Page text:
Deer in the headlights is a fairly recently established idiom. We will examine the meaning of the idiom deer in the headlights, where it came from, and some examples of its idiomatic usage in sentences.
A deer in the headlights is someone who is paralyzed with surprise, confusion or panic. Someone who is a deer in the headlights does not know how to react to a situation. The expression a deer in the headlights originated in the 1980s. The idiom is based on the fact that when a deer is exposed to a spotlight at night, he freezes with indecision. Deer are often hit by automobile drivers at night because they freeze in the light from the headlights shining from the car or truck. The phrase deer in the headlights was popularized during the American presidential campaign in 1988; it was used to describe the vice presidential candidate.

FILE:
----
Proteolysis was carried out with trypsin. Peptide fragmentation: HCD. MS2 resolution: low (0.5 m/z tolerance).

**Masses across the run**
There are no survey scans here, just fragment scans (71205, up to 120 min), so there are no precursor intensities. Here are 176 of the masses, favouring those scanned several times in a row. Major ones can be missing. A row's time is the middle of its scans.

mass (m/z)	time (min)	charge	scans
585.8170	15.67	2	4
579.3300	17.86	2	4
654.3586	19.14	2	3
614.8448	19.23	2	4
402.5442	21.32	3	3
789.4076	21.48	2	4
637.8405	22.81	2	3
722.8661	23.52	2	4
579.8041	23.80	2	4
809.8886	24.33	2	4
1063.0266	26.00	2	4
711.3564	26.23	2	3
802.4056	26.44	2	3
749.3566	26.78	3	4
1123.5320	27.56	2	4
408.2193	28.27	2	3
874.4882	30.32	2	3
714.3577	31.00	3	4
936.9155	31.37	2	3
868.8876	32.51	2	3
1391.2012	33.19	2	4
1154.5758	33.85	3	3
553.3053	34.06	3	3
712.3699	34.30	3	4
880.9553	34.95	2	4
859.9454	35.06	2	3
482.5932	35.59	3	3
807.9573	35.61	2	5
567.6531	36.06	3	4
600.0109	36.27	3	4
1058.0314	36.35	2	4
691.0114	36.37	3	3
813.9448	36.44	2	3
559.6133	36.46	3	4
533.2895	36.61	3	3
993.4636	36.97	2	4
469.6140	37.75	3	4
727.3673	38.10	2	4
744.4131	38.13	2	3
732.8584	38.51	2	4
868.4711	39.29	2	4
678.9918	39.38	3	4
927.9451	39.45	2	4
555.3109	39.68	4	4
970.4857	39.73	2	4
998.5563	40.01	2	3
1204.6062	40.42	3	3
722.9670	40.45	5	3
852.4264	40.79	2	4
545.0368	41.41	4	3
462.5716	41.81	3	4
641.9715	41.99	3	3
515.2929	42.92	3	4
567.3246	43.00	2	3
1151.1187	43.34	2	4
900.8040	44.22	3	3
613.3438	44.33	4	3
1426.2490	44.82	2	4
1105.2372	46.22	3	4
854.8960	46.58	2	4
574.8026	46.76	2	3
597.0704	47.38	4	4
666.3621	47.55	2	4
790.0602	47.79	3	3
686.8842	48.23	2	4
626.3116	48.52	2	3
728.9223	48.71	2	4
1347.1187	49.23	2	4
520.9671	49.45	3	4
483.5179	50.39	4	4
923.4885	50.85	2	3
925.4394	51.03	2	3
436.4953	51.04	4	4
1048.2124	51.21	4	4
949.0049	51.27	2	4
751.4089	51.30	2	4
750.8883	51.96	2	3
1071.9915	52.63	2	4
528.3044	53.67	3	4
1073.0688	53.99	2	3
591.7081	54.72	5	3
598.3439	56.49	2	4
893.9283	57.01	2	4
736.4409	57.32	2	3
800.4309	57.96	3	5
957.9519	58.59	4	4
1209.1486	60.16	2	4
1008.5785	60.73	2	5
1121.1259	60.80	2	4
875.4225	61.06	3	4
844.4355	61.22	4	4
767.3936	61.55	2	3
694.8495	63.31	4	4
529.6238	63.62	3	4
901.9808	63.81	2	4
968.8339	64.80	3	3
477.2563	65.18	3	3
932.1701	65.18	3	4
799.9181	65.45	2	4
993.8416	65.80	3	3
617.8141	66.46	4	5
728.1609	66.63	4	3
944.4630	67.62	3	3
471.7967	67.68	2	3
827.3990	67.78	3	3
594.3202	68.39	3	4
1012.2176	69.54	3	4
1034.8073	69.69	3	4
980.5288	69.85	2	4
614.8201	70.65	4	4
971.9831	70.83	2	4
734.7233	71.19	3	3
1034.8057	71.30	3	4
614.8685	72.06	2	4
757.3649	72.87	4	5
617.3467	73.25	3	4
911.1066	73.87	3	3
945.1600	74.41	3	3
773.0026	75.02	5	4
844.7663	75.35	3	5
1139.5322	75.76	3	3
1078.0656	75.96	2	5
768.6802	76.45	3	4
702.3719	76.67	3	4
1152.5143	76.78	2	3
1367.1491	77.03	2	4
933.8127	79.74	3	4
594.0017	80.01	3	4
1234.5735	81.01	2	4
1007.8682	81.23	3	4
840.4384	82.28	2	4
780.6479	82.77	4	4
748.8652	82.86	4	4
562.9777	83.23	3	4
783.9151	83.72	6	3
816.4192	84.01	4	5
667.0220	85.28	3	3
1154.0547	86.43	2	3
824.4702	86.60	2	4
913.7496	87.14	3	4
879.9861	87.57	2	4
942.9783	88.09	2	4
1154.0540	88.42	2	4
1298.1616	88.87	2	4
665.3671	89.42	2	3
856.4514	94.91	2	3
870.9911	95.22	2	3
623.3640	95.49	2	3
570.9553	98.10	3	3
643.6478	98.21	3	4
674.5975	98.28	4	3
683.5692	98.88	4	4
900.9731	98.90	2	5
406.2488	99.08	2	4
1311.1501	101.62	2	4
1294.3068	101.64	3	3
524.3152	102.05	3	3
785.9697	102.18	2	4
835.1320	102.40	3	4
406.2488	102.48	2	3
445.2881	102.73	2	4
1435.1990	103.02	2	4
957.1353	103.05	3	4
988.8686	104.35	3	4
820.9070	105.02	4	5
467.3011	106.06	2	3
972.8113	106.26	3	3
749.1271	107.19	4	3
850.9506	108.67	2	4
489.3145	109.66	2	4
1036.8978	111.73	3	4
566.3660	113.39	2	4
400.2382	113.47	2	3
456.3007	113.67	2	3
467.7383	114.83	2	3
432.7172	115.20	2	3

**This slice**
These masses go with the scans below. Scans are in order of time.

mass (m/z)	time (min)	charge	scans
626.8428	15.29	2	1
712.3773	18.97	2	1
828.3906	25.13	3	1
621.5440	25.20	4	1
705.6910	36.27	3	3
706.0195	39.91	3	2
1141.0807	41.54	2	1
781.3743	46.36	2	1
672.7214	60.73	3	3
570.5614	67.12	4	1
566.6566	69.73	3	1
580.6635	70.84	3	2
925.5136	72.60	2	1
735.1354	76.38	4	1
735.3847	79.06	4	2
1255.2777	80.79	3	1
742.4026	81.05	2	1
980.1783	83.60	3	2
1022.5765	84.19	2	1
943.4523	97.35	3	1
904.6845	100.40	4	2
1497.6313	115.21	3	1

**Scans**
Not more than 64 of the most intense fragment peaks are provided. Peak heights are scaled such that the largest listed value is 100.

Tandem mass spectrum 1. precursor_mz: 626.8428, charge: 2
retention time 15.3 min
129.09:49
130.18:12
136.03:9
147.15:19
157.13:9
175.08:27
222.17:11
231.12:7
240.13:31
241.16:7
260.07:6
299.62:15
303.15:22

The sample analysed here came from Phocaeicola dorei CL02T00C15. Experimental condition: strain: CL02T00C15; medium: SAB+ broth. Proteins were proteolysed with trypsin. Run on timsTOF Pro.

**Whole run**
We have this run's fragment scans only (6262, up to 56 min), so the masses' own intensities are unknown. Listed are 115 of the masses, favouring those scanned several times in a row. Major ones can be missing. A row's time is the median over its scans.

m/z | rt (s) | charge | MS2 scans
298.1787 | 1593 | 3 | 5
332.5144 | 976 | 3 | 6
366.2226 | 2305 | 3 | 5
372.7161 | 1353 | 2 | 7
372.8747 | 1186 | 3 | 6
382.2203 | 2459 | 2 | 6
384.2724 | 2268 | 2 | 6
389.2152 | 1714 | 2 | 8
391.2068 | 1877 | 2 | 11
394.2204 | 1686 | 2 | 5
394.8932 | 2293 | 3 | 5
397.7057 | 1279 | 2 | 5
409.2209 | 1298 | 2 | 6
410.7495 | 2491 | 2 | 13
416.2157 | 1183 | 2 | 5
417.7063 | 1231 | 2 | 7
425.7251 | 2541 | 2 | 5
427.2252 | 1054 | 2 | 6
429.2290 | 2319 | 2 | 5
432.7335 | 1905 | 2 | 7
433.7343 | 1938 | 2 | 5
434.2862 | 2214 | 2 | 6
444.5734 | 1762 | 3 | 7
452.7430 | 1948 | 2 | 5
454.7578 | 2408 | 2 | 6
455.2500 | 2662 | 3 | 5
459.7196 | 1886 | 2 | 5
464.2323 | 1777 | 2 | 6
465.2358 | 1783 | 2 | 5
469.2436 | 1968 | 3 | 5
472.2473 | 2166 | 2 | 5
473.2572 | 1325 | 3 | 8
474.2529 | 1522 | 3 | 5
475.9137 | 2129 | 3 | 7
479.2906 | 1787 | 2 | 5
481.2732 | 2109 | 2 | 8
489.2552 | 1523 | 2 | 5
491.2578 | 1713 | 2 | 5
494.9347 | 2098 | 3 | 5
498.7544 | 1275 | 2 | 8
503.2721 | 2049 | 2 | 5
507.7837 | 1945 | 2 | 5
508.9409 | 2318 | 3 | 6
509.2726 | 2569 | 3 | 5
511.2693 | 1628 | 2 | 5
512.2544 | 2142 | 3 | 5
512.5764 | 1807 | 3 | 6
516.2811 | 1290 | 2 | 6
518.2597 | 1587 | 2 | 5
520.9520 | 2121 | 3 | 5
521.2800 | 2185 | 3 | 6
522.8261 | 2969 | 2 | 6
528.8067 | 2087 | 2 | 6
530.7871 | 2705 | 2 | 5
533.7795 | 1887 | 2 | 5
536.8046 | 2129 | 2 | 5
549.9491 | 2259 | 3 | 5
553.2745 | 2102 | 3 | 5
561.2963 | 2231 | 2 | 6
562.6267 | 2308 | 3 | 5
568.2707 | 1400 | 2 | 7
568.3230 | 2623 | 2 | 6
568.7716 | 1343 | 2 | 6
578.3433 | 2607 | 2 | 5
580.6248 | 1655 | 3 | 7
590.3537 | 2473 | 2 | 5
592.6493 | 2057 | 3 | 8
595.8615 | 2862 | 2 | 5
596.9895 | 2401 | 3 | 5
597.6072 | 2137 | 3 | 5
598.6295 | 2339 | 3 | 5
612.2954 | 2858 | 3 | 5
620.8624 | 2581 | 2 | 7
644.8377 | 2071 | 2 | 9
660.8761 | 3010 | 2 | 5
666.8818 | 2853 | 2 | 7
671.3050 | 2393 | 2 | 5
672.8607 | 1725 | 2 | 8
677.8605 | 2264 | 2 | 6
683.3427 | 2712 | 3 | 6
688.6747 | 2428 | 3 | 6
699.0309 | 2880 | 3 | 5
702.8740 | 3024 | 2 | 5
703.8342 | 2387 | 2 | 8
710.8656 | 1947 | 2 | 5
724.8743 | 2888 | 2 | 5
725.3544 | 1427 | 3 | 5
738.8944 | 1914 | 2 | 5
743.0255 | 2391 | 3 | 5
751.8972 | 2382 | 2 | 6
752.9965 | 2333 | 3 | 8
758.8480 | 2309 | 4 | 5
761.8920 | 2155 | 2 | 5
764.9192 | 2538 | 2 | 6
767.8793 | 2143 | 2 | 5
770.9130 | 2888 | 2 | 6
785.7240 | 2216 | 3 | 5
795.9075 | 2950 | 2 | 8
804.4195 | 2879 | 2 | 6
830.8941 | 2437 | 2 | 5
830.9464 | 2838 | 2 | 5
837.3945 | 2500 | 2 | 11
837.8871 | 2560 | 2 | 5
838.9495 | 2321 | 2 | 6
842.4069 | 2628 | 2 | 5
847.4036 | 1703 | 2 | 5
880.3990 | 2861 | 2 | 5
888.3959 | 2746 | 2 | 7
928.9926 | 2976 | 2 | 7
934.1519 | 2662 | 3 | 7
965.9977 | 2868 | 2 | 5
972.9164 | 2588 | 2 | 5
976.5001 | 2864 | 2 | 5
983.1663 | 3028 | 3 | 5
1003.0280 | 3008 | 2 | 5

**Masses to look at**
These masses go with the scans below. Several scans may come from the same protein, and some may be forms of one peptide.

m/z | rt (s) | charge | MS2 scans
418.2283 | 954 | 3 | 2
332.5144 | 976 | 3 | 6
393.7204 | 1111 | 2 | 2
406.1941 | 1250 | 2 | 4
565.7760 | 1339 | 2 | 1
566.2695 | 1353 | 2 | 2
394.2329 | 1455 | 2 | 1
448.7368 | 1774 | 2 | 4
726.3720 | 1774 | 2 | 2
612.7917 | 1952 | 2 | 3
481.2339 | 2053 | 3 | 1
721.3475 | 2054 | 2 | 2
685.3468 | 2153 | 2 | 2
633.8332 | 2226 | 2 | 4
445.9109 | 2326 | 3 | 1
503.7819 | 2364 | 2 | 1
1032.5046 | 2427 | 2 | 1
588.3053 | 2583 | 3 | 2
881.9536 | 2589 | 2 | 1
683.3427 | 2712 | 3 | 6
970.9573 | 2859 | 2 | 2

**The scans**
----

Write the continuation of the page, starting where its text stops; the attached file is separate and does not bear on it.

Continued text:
Maybe you caught our CAO on the news Tuesday night, with that all too familiar deer-in-the-headlights look, whining about being “blindsided” by the sheriff’s letter. (Red Bluff Daily News)
I’d seen terror in the eyes of strangers at the supermarket if you happened to pass too close — frozen, like deer in the headlights — but I never expected this kind of fear from people in my inner circle. (Psychology Today)
Meghan Markle’s mom Doria Ragland looked like a “deer in the headlights” on her wedding day, her dad Thomas Markle Sr. said. (The International Business Times)